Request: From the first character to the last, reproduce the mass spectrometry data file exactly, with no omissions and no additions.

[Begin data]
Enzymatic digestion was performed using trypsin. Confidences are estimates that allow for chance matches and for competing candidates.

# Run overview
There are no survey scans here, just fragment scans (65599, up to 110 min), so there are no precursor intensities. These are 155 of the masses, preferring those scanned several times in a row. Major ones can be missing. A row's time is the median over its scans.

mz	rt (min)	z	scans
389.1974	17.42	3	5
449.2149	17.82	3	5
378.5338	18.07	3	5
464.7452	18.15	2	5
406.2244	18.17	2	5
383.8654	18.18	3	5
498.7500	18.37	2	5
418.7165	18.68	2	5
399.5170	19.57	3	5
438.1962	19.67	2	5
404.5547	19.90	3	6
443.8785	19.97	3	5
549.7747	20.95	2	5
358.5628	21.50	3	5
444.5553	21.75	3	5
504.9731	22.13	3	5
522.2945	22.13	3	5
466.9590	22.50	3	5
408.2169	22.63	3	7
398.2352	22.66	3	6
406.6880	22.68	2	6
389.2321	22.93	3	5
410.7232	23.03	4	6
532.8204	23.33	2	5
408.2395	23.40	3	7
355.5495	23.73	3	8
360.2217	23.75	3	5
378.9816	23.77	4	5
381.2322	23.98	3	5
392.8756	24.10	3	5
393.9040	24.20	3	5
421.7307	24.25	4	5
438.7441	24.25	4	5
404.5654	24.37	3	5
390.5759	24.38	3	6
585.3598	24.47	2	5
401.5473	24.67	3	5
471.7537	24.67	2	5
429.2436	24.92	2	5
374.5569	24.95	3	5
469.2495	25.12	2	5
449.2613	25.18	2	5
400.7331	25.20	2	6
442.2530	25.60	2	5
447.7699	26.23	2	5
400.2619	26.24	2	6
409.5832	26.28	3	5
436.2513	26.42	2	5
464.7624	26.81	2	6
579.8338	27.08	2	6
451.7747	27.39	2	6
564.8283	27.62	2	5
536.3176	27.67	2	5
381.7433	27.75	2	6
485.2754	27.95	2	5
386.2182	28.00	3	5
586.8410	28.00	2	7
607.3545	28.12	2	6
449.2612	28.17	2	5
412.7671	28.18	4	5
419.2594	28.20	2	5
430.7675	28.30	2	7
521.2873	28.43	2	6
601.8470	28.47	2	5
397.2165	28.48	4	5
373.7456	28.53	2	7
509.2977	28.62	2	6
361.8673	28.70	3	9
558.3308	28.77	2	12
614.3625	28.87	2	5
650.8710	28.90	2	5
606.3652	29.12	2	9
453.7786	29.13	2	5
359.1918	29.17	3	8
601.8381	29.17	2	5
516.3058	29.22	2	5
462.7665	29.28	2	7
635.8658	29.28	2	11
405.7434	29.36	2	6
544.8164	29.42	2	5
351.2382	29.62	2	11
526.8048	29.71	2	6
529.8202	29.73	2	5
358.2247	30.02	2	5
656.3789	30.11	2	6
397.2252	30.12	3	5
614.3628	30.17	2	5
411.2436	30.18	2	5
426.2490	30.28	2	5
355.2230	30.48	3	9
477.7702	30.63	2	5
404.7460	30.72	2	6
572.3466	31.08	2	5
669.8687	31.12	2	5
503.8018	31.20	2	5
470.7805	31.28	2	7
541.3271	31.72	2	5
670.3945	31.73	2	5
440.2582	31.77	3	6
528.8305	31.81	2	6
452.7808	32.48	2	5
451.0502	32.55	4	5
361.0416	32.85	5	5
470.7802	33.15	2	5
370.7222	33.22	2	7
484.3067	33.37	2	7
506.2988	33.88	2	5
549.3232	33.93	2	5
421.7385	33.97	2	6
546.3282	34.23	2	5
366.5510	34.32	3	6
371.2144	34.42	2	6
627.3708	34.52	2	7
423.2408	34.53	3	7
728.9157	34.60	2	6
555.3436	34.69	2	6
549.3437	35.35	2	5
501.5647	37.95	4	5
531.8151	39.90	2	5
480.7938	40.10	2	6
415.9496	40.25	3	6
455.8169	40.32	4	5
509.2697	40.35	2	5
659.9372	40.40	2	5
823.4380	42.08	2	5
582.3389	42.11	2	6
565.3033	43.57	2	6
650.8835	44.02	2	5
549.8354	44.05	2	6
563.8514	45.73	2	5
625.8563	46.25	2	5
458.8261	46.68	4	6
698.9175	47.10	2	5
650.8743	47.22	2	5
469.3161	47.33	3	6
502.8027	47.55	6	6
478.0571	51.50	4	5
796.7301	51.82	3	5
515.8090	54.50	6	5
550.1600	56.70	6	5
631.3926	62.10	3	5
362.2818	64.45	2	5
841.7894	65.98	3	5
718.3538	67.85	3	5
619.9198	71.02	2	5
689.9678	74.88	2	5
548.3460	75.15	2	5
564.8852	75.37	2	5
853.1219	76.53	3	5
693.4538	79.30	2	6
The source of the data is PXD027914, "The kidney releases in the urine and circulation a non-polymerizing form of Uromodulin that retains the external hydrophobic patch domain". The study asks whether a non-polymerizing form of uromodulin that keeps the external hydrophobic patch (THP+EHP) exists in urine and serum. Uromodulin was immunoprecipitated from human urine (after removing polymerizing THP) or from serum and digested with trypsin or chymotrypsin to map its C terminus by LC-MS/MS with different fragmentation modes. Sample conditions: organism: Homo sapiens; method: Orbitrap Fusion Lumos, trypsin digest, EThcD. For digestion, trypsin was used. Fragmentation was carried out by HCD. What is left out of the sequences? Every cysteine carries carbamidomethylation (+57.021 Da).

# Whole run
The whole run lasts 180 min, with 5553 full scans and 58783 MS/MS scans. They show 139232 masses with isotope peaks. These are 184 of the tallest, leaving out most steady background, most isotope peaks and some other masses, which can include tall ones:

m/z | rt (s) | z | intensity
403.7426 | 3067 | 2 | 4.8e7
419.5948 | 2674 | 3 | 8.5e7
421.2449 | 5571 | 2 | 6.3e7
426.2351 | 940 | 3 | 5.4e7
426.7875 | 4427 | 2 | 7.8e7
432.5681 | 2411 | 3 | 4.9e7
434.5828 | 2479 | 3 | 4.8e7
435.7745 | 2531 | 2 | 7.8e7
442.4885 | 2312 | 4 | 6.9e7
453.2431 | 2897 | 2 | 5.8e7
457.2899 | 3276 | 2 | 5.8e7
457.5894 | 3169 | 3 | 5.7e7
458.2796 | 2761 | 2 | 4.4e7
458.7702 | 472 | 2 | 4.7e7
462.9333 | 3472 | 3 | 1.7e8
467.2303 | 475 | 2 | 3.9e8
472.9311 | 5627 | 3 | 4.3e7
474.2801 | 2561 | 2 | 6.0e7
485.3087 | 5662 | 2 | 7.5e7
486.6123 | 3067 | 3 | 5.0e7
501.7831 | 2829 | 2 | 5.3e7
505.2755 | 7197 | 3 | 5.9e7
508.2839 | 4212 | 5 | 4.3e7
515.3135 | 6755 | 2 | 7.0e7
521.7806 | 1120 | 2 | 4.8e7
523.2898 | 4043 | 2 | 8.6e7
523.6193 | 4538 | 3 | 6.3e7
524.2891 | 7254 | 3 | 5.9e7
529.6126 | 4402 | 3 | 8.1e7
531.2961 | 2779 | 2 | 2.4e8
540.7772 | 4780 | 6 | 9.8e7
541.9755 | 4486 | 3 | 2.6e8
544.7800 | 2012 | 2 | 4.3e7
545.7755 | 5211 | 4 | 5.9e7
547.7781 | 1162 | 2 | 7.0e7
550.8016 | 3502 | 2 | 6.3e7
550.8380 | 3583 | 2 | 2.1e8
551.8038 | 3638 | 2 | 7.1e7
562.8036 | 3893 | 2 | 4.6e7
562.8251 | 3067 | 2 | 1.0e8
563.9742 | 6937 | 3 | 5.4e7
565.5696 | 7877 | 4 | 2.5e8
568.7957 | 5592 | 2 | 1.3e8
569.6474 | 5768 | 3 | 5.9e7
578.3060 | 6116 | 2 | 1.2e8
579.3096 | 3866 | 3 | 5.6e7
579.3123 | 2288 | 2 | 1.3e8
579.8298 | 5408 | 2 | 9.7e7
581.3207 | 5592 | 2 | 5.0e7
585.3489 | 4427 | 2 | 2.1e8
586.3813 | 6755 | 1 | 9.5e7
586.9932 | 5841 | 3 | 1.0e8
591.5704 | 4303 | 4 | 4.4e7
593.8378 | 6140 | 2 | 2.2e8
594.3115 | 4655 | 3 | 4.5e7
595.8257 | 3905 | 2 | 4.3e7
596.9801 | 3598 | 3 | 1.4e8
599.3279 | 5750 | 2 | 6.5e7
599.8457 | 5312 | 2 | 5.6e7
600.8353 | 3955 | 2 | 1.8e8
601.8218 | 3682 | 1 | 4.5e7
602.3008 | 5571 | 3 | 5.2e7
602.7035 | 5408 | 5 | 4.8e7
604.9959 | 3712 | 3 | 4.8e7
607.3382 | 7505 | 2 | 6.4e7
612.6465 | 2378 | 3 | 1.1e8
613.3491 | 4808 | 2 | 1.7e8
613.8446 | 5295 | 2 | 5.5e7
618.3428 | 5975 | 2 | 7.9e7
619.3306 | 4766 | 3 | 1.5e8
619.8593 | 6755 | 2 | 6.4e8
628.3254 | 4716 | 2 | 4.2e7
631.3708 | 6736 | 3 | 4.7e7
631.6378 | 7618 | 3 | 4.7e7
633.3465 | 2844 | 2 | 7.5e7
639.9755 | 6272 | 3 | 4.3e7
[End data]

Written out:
Enzymatic digestion was performed using trypsin. Confidences are estimates that allow for chance matches and for competing candidates.

# Run overview
There are no survey scans here, just fragment scans (65599, up to 110 min), so there are no precursor intensities. These are 155 of the masses, preferring those scanned several times in a row. Major ones can be missing. A row's time is the median over its scans.

mz	rt (min)	z	scans
389.1974	17.42	3	5
449.2149	17.82	3	5
378.5338	18.07	3	5
464.7452	18.15	2	5
406.2244	18.17	2	5
383.8654	18.18	3	5
498.7500	18.37	2	5
418.7165	18.68	2	5
399.5170	19.57	3	5
438.1962	19.67	2	5
404.5547	19.90	3	6
443.8785	19.97	3	5
549.7747	20.95	2	5
358.5628	21.50	3	5
444.5553	21.75	3	5
504.9731	22.13	3	5
522.2945	22.13	3	5
466.9590	22.50	3	5
408.2169	22.63	3	7
398.2352	22.66	3	6
406.6880	22.68	2	6
389.2321	22.93	3	5
410.7232	23.03	4	6
532.8204	23.33	2	5
408.2395	23.40	3	7
355.5495	23.73	3	8
360.2217	23.75	3	5
378.9816	23.77	4	5
381.2322	23.98	3	5
392.8756	24.10	3	5
393.9040	24.20	3	5
421.7307	24.25	4	5
438.7441	24.25	4	5
404.5654	24.37	3	5
390.5759	24.38	3	6
585.3598	24.47	2	5
401.5473	24.67	3	5
471.7537	24.67	2	5
429.2436	24.92	2	5
374.5569	24.95	3	5
469.2495	25.12	2	5
449.2613	25.18	2	5
400.7331	25.20	2	6
442.2530	25.60	2	5
447.7699	26.23	2	5
400.2619	26.24	2	6
409.5832	26.28	3	5
436.2513	26.42	2	5
464.7624	26.81	2	6
579.8338	27.08	2	6
451.7747	27.39	2	6
564.8283	27.62	2	5
536.3176	27.67	2	5
381.7433	27.75	2	6
485.2754	27.95	2	5
386.2182	28.00	3	5
586.8410	28.00	2	7
607.3545	28.12	2	6
449.2612	28.17	2	5
412.7671	28.18	4	5
419.2594	28.20	2	5
430.7675	28.30	2	7
521.2873	28.43	2	6
601.8470	28.47	2	5
397.2165	28.48	4	5
373.7456	28.53	2	7
509.2977	28.62	2	6
361.8673	28.70	3	9
558.3308	28.77	2	12
614.3625	28.87	2	5
650.8710	28.90	2	5
606.3652	29.12	2	9
453.7786	29.13	2	5
359.1918	29.17	3	8
601.8381	29.17	2	5
516.3058	29.22	2	5
462.7665	29.28	2	7
635.8658	29.28	2	11
405.7434	29.36	2	6
544.8164	29.42	2	5
351.2382	29.62	2	11
526.8048	29.71	2	6
529.8202	29.73	2	5
358.2247	30.02	2	5
656.3789	30.11	2	6
397.2252	30.12	3	5
614.3628	30.17	2	5
411.2436	30.18	2	5
426.2490	30.28	2	5
355.2230	30.48	3	9
477.7702	30.63	2	5
404.7460	30.72	2	6
572.3466	31.08	2	5
669.8687	31.12	2	5
503.8018	31.20	2	5
470.7805	31.28	2	7
541.3271	31.72	2	5
670.3945	31.73	2	5
440.2582	31.77	3	6
528.8305	31.81	2	6
452.7808	32.48	2	5
451.0502	32.55	4	5
361.0416	32.85	5	5
470.7802	33.15	2	5
370.7222	33.22	2	7
484.3067	33.37	2	7
506.2988	33.88	2	5
549.3232	33.93	2	5
421.7385	33.97	2	6
546.3282	34.23	2	5
366.5510	34.32	3	6
371.2144	34.42	2	6
627.3708	34.52	2	7
423.2408	34.53	3	7
728.9157	34.60	2	6
555.3436	34.69	2	6
549.3437	35.35	2	5
501.5647	37.95	4	5
531.8151	39.90	2	5
480.7938	40.10	2	6
415.9496	40.25	3	6
455.8169	40.32	4	5
509.2697	40.35	2	5
659.9372	40.40	2	5
823.4380	42.08	2	5
582.3389	42.11	2	6
565.3033	43.57	2	6
650.8835	44.02	2	5
549.8354	44.05	2	6
563.8514	45.73	2	5
625.8563	46.25	2	5
458.8261	46.68	4	6
698.9175	47.10	2	5
650.8743	47.22	2	5
469.3161	47.33	3	6
502.8027	47.55	6	6
478.0571	51.50	4	5
796.7301	51.82	3	5
515.8090	54.50	6	5
550.1600	56.70	6	5
631.3926	62.10	3	5
362.2818	64.45	2	5
841.7894	65.98	3	5
718.3538	67.85	3	5
619.9198	71.02	2	5
689.9678	74.88	2	5
548.3460	75.15	2	5
564.8852	75.37	2	5
853.1219	76.53	3	5
693.4538	79.30	2	6
The source of the data is PXD027914, "The kidney releases in the urine and circulation a non-polymerizing form of Uromodulin that retains the external hydrophobic patch domain". The study asks whether a non-polymerizing form of uromodulin that keeps the external hydrophobic patch (THP+EHP) exists in urine and serum. Uromodulin was immunoprecipitated from human urine (after removing polymerizing THP) or from serum and digested with trypsin or chymotrypsin to map its C terminus by LC-MS/MS with different fragmentation modes. Sample conditions: organism: Homo sapiens; method: Orbitrap Fusion Lumos, trypsin digest, EThcD. For digestion, trypsin was used. Fragmentation was carried out by HCD. What is left out of the sequences? Every cysteine carries carbamidomethylation (+57.021 Da).

# Whole run
The whole run lasts 180 min, with 5553 full scans and 58783 MS/MS scans. They show 139232 masses with isotope peaks. These are 184 of the tallest, leaving out most steady background, most isotope peaks and some other masses, which can include tall ones:

m/z | rt (s) | z | intensity
403.7426 | 3067 | 2 | 4.8e7
419.5948 | 2674 | 3 | 8.5e7
421.2449 | 5571 | 2 | 6.3e7
426.2351 | 940 | 3 | 5.4e7
426.7875 | 4427 | 2 | 7.8e7
432.5681 | 2411 | 3 | 4.9e7
434.5828 | 2479 | 3 | 4.8e7
435.7745 | 2531 | 2 | 7.8e7
442.4885 | 2312 | 4 | 6.9e7
453.2431 | 2897 | 2 | 5.8e7
457.2899 | 3276 | 2 | 5.8e7
457.5894 | 3169 | 3 | 5.7e7
458.2796 | 2761 | 2 | 4.4e7
458.7702 | 472 | 2 | 4.7e7
462.9333 | 3472 | 3 | 1.7e8
467.2303 | 475 | 2 | 3.9e8
472.9311 | 5627 | 3 | 4.3e7
474.2801 | 2561 | 2 | 6.0e7
485.3087 | 5662 | 2 | 7.5e7
486.6123 | 3067 | 3 | 5.0e7
501.7831 | 2829 | 2 | 5.3e7
505.2755 | 7197 | 3 | 5.9e7
508.2839 | 4212 | 5 | 4.3e7
515.3135 | 6755 | 2 | 7.0e7
521.7806 | 1120 | 2 | 4.8e7
523.2898 | 4043 | 2 | 8.6e7
523.6193 | 4538 | 3 | 6.3e7
524.2891 | 7254 | 3 | 5.9e7
529.6126 | 4402 | 3 | 8.1e7
531.2961 | 2779 | 2 | 2.4e8
540.7772 | 4780 | 6 | 9.8e7
541.9755 | 4486 | 3 | 2.6e8
544.7800 | 2012 | 2 | 4.3e7
545.7755 | 5211 | 4 | 5.9e7
547.7781 | 1162 | 2 | 7.0e7
550.8016 | 3502 | 2 | 6.3e7
550.8380 | 3583 | 2 | 2.1e8
551.8038 | 3638 | 2 | 7.1e7
562.8036 | 3893 | 2 | 4.6e7
562.8251 | 3067 | 2 | 1.0e8
563.9742 | 6937 | 3 | 5.4e7
565.5696 | 7877 | 4 | 2.5e8
568.7957 | 5592 | 2 | 1.3e8
569.6474 | 5768 | 3 | 5.9e7
578.3060 | 6116 | 2 | 1.2e8
579.3096 | 3866 | 3 | 5.6e7
579.3123 | 2288 | 2 | 1.3e8
579.8298 | 5408 | 2 | 9.7e7
581.3207 | 5592 | 2 | 5.0e7
585.3489 | 4427 | 2 | 2.1e8
586.3813 | 6755 | 1 | 9.5e7
586.9932 | 5841 | 3 | 1.0e8
591.5704 | 4303 | 4 | 4.4e7
593.8378 | 6140 | 2 | 2.2e8
594.3115 | 4655 | 3 | 4.5e7
595.8257 | 3905 | 2 | 4.3e7
596.9801 | 3598 | 3 | 1.4e8
599.3279 | 5750 | 2 | 6.5e7
599.8457 | 5312 | 2 | 5.6e7
600.8353 | 3955 | 2 | 1.8e8
601.8218 | 3682 | 1 | 4.5e7
602.3008 | 5571 | 3 | 5.2e7
602.7035 | 5408 | 5 | 4.8e7
604.9959 | 3712 | 3 | 4.8e7
607.3382 | 7505 | 2 | 6.4e7
612.6465 | 2378 | 3 | 1.1e8
613.3491 | 4808 | 2 | 1.7e8
613.8446 | 5295 | 2 | 5.5e7
618.3428 | 5975 | 2 | 7.9e7
619.3306 | 4766 | 3 | 1.5e8
619.8593 | 6755 | 2 | 6.4e8
628.3254 | 4716 | 2 | 4.2e7
631.3708 | 6736 | 3 | 4.7e7
631.6378 | 7618 | 3 | 4.7e7
633.3465 | 2844 | 2 | 7.5e7
639.9755 | 6272 | 3 | 4.3e7